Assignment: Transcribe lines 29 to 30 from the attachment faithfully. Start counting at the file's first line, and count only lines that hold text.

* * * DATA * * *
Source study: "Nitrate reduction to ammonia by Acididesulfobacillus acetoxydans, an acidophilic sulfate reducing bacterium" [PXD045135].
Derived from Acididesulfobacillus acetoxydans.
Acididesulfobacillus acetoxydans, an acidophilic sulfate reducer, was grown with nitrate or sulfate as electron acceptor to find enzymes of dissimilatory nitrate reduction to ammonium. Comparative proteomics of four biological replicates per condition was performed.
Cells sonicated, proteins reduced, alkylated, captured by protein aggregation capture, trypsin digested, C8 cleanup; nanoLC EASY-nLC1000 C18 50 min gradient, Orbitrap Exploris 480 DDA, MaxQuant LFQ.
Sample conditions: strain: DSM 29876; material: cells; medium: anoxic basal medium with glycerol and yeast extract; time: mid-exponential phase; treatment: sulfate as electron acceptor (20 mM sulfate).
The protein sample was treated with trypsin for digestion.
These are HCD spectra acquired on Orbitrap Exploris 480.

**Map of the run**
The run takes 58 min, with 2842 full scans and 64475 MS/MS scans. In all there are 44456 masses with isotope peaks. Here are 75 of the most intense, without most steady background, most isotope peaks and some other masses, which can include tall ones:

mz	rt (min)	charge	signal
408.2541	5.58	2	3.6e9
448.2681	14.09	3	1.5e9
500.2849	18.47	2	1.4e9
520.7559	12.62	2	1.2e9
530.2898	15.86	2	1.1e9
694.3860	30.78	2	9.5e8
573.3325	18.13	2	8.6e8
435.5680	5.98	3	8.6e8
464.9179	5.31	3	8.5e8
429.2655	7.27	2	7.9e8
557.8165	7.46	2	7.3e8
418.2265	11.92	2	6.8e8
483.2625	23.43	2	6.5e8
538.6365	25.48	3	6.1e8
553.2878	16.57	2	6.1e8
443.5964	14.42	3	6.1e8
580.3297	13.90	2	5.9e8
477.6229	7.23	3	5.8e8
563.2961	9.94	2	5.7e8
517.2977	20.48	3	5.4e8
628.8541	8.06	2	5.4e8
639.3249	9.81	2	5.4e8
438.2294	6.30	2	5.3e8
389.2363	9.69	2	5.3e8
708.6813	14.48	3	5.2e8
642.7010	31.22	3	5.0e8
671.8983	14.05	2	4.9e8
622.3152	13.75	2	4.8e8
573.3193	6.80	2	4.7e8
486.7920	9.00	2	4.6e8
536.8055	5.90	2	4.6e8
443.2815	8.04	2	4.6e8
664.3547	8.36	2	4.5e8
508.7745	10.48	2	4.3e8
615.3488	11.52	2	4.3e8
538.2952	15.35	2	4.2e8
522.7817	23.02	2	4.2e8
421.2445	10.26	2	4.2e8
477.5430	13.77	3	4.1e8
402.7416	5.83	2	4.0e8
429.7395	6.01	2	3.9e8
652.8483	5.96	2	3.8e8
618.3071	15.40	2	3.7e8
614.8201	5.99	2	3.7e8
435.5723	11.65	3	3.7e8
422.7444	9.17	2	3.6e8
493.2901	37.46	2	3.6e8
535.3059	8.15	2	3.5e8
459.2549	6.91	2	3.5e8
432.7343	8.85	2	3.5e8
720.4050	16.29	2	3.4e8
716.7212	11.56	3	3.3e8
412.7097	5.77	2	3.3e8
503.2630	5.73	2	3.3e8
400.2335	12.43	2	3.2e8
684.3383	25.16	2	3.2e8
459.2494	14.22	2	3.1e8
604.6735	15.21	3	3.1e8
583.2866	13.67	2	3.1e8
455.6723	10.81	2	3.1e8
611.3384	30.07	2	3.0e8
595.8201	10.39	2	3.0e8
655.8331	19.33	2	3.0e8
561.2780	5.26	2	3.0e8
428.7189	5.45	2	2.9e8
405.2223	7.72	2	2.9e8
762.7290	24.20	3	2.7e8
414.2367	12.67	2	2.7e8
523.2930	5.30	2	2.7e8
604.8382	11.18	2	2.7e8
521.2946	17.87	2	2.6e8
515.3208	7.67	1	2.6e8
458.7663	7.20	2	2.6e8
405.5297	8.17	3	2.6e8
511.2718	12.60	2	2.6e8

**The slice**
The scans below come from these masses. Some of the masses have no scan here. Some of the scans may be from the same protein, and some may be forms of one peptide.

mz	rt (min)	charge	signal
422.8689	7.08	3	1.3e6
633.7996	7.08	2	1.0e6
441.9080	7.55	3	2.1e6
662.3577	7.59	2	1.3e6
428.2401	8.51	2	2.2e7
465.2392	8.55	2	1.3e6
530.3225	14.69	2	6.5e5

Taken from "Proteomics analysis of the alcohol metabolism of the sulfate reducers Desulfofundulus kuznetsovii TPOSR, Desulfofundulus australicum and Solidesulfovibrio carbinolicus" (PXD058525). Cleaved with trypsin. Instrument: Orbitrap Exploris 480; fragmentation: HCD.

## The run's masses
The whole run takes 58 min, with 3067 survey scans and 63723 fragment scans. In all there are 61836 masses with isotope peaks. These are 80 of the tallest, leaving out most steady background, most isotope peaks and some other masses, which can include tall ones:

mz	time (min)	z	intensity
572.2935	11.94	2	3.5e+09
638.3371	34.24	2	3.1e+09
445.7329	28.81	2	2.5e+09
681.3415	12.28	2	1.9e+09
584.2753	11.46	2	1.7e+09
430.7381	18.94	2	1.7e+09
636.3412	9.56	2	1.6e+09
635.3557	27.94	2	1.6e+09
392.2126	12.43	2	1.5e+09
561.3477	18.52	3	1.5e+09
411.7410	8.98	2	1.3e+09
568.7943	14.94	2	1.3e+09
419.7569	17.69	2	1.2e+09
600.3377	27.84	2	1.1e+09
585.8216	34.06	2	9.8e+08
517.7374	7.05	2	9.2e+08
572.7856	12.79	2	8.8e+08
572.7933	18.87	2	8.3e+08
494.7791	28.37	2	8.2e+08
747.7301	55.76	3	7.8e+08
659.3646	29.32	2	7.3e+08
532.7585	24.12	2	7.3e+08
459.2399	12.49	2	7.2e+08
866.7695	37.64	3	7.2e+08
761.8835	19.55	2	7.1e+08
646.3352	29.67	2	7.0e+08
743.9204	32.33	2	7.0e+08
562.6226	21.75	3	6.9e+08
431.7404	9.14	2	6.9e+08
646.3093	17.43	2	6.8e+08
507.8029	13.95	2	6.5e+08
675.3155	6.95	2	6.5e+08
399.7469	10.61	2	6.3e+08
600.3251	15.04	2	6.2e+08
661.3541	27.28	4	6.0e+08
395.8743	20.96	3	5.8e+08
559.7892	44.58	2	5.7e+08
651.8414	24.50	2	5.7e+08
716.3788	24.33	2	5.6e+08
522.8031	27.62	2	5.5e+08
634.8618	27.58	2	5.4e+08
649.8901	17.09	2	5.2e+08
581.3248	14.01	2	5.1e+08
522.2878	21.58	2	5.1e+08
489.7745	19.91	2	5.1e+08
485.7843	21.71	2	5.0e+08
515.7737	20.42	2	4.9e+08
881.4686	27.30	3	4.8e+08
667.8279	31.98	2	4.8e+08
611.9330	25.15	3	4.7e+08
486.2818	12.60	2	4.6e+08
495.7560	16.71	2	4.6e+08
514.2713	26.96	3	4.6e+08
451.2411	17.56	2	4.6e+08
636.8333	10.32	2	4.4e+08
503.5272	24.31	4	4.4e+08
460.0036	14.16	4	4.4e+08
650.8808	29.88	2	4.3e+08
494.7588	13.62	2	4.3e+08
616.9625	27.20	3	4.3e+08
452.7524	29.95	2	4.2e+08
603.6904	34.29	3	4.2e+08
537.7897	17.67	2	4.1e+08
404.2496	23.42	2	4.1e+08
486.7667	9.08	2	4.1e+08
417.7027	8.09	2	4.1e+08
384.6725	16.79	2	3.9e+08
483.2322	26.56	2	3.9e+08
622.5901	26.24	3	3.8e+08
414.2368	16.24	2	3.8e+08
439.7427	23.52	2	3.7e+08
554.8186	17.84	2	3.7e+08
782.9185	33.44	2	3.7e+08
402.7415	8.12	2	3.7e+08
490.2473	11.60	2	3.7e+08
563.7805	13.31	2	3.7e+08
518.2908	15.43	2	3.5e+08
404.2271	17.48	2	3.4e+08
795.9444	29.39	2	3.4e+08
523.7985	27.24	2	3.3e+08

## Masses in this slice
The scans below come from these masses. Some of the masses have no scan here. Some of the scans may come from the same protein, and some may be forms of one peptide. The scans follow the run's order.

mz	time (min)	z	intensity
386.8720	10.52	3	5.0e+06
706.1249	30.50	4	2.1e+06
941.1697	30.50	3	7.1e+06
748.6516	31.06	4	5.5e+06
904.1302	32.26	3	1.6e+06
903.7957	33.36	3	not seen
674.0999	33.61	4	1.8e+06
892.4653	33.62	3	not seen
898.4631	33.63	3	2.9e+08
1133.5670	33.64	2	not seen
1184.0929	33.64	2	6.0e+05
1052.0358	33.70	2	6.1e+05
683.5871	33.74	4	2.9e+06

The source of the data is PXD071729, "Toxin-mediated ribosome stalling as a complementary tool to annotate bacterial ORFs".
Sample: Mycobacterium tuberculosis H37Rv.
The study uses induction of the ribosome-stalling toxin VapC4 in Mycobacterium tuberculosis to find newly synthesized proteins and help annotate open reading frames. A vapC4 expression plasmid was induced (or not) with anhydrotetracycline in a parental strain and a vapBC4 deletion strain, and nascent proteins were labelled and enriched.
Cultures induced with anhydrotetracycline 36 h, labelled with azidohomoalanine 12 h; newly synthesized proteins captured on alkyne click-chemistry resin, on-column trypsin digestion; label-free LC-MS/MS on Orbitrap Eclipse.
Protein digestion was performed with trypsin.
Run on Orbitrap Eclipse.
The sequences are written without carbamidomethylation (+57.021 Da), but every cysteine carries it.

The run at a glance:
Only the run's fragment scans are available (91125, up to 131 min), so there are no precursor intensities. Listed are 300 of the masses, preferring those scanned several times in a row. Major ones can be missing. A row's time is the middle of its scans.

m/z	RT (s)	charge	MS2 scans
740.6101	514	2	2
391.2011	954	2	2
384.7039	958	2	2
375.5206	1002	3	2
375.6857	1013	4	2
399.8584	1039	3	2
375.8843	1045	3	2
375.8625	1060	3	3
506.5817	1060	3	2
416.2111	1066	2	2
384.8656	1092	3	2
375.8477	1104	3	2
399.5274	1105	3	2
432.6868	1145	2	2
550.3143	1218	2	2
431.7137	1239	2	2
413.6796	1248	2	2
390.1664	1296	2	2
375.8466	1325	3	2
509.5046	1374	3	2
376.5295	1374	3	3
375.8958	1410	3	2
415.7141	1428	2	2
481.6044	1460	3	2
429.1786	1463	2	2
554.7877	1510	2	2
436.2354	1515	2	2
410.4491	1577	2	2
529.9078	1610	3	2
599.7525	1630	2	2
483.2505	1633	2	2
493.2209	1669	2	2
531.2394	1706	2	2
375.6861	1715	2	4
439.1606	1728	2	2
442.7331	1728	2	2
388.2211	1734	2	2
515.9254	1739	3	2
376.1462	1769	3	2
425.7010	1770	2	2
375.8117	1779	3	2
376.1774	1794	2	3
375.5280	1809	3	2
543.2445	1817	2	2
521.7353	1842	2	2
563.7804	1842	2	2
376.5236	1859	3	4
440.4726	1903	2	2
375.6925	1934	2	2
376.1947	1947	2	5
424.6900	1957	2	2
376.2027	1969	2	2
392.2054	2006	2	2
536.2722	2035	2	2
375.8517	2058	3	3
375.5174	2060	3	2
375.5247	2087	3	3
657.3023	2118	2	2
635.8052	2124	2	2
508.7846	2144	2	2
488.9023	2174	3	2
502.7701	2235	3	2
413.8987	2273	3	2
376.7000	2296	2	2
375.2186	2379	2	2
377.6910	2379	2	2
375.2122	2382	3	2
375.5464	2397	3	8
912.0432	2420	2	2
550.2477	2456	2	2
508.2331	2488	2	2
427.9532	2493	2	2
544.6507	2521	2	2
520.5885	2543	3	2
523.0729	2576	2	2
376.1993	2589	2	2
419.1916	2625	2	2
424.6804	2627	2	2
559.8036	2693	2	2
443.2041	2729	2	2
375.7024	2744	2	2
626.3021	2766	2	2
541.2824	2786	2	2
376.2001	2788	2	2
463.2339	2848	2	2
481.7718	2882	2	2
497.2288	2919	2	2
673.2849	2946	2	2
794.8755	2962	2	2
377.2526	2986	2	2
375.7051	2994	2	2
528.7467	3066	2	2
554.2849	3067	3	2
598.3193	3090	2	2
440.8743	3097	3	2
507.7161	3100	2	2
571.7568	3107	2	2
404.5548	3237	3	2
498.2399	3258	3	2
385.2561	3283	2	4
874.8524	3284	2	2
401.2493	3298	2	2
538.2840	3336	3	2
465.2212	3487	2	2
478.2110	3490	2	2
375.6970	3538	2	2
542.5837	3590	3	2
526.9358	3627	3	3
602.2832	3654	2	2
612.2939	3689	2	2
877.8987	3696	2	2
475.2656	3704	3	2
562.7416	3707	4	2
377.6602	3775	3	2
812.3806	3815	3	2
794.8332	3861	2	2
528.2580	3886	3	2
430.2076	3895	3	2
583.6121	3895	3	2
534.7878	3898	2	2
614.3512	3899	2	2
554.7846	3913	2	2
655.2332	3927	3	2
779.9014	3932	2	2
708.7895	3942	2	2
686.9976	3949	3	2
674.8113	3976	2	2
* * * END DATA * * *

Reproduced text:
563.2961	9.94	2	5.7e8
517.2977	20.48	3	5.4e8